gases have more kinetic energy than liquids. liquids have more kinetic energy than solids. when a substance increases in temperature, heat is being added, and its particles are gaining kinetic energy. because of their close proximity to one another, liquid and solid particles experience intermolecular forces.
some of the essential properties of solids are : 1. a solid has a definite volume and definite shape 2. a solid is rigid and cannot be compressed easily 3. a solid does not diffuse into another solid easily and 4. a solid does not flow and can be stored in a container.
solids, liquids, and gases questions. 1. under what conditions is the ideal gas law most accurate? under what conditions does the ideal gas law break down? why? 2. what are the properties of a gas? 3. what are the main assumptions of the kinetic molecular theory of gases? 4.
solids are objects you can hold and maintain their shape. gases are floating around you or trapped in bubbles. liquids are found between the solid and gas states. examples of liquids at room temperature include water h 2 o , blood, and even honey. if you have different types of molecules dissolved in a liquid, it is called a solution. honey is a solution of sugar, water, and other molecules.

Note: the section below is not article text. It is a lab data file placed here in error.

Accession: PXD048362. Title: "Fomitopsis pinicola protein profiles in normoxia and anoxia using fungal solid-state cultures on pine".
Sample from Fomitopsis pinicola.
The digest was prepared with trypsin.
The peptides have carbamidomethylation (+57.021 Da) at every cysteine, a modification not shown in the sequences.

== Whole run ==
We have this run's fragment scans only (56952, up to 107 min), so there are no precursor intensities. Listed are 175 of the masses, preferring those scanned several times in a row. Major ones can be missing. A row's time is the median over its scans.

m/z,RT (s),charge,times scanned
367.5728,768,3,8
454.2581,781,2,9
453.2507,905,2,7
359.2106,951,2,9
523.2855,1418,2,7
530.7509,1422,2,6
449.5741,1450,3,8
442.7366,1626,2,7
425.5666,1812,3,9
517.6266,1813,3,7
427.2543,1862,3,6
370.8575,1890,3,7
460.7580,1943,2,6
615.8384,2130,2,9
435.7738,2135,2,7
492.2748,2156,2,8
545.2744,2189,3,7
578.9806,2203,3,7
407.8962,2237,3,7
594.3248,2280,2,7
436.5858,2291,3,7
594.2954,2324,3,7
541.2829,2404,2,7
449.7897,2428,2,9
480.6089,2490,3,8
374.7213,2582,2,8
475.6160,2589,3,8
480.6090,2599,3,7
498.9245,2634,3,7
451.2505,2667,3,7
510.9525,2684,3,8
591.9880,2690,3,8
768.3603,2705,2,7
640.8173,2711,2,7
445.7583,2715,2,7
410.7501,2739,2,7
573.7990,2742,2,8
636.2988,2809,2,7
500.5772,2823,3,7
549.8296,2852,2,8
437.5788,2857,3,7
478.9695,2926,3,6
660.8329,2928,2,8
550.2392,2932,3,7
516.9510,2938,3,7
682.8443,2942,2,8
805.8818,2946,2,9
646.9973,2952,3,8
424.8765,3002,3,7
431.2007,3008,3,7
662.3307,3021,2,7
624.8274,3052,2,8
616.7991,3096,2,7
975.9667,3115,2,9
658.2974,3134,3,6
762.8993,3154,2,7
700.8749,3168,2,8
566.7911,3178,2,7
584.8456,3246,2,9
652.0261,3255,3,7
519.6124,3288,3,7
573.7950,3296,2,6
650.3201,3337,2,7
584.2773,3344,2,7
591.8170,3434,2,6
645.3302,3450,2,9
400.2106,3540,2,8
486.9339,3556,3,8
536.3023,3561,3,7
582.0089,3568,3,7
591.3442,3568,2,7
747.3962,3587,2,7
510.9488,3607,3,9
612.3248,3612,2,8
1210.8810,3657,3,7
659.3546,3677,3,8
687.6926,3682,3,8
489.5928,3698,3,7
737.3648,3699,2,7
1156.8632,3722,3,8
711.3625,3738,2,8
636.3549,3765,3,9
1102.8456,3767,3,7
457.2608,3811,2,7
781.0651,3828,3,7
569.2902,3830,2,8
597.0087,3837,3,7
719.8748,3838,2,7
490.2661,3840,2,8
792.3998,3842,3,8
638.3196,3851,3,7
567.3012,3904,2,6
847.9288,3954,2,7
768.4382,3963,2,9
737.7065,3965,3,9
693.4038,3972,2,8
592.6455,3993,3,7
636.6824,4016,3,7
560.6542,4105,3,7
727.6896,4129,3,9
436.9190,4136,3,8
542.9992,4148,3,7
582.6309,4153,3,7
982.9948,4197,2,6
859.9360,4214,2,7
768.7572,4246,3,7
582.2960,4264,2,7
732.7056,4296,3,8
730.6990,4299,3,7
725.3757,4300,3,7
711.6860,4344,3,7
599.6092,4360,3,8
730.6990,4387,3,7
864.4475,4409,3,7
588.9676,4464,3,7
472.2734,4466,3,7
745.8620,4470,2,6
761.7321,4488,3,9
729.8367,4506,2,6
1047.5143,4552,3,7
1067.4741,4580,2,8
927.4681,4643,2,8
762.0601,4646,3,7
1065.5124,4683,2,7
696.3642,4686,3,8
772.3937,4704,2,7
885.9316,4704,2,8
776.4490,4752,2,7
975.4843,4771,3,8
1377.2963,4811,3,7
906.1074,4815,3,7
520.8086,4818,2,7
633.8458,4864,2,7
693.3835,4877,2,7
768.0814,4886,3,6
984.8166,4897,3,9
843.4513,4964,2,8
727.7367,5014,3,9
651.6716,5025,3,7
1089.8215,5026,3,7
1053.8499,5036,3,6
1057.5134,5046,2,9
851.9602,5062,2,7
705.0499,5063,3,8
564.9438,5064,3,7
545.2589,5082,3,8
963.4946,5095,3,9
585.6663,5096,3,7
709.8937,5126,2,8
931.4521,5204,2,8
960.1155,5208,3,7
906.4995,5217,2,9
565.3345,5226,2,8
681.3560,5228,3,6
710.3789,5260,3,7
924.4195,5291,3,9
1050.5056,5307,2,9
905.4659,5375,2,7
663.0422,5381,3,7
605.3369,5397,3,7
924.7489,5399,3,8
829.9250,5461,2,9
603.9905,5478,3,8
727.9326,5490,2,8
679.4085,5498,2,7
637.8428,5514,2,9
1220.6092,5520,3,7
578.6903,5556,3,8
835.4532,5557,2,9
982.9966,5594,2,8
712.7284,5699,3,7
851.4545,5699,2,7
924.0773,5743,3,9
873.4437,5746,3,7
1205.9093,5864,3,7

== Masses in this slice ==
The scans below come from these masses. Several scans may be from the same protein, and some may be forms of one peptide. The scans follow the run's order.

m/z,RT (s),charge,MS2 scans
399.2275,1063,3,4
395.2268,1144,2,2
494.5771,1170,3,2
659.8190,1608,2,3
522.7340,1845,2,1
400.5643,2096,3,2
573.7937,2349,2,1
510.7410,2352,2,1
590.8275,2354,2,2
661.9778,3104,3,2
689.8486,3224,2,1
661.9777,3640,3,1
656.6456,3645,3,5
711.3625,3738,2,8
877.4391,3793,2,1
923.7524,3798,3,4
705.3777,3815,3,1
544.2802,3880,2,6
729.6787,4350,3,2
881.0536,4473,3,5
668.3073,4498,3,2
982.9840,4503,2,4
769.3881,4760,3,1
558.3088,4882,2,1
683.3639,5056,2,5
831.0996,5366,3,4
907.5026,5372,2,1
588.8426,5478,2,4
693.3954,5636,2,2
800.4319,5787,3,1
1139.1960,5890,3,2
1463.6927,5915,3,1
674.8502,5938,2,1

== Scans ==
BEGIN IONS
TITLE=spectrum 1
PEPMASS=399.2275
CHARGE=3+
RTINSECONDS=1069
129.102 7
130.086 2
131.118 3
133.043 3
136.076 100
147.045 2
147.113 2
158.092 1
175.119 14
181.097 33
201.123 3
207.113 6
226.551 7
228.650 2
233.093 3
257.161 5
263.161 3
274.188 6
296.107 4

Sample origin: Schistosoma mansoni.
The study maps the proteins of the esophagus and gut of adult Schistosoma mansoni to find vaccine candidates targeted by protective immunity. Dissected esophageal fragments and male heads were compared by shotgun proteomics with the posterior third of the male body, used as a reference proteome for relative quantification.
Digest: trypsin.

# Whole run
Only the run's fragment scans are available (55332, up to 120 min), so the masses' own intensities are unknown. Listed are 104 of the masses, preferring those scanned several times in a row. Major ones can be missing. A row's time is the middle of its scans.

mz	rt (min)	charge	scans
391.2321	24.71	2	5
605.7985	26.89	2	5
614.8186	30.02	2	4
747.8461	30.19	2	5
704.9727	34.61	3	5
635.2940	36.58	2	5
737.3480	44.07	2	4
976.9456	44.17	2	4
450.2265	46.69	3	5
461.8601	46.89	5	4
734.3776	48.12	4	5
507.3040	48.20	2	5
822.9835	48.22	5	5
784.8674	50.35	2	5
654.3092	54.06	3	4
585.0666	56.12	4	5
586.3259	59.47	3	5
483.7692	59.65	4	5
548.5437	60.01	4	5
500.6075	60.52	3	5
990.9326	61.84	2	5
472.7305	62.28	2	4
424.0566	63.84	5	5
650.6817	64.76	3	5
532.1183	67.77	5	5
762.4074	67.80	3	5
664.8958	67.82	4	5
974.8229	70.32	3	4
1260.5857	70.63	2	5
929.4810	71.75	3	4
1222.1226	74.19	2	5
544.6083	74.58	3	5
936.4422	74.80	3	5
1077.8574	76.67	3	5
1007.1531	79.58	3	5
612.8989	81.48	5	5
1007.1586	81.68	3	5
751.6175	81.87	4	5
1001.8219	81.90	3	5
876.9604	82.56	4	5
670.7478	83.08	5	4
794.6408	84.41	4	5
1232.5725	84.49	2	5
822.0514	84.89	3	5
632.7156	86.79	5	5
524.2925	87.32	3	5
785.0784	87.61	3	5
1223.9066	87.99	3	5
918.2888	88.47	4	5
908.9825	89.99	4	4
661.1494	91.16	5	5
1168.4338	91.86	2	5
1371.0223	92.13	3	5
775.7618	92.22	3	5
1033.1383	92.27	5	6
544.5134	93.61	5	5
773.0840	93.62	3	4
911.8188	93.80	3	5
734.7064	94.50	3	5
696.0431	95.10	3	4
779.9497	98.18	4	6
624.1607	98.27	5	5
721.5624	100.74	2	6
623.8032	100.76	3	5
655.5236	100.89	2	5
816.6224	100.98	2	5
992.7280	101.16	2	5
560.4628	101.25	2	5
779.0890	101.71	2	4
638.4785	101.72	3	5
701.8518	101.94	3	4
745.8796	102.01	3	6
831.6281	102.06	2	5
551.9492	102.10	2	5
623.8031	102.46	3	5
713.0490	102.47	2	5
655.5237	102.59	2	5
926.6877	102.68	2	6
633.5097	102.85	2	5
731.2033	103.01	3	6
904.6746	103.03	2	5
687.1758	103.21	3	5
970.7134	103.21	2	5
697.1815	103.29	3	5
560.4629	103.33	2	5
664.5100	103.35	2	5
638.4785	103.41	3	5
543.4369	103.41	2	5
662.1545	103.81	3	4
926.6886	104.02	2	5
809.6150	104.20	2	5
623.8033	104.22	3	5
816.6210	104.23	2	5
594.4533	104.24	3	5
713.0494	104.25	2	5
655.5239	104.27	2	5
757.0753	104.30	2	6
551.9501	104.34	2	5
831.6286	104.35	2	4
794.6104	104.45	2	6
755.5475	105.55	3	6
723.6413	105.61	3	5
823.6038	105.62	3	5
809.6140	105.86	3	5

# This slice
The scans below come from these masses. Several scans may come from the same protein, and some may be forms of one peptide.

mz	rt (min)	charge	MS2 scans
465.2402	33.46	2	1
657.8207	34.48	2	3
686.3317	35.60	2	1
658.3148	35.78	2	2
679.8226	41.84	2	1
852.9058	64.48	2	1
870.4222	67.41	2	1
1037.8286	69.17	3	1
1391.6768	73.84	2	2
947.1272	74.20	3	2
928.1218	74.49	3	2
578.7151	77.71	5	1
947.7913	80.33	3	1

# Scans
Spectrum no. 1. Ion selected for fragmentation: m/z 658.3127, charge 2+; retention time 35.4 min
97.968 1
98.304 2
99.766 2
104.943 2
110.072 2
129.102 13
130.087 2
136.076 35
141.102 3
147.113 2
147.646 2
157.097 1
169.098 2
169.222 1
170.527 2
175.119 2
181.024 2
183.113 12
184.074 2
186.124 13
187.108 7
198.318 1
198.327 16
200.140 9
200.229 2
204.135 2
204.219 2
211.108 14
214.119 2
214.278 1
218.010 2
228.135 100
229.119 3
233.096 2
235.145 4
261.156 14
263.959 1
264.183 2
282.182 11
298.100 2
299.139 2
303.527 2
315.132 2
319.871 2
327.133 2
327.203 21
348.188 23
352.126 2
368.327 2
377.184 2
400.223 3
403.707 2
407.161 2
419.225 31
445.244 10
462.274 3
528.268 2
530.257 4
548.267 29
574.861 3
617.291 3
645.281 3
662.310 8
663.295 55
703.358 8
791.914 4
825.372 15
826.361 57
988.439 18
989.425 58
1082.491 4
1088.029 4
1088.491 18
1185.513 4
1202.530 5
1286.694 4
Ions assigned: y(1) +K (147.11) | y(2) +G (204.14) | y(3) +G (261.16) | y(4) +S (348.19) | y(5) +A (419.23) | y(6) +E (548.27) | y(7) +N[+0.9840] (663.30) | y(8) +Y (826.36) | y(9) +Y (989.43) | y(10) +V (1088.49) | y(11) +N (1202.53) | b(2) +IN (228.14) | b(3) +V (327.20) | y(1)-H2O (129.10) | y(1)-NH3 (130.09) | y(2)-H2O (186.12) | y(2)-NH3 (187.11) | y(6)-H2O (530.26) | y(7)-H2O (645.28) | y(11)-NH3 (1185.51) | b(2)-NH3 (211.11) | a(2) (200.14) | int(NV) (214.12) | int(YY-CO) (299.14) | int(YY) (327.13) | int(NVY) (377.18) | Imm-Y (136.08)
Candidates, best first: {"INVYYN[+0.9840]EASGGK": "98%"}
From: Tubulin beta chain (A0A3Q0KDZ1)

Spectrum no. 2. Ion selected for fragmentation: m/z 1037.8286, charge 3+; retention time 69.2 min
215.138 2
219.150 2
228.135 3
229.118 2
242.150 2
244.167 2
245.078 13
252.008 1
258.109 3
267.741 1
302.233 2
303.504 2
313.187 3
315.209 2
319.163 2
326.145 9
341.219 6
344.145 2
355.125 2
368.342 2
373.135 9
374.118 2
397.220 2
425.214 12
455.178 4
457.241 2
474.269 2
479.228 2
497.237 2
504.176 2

like liquids, gases have no definite shape, but unlike solids and liquids, gases have no definite volume either. figure \ \pageindex 3 \ : a representation of the solid, liquid, and gas states. a solid has definite volume and shape, a liquid has a definite volume but no definite shape, and a gas has neither a definite volume nor shape.
a substance may transition from liquid to gas by boiling, from liquid to solid by freezing, and from solid to liquid by melting. ice, liquid water and water vapor may consist of the same molecules, but they differ in several important ways. for example, it's difficult to compress a solid or liquid to a large degree, but you can easily compress a gas.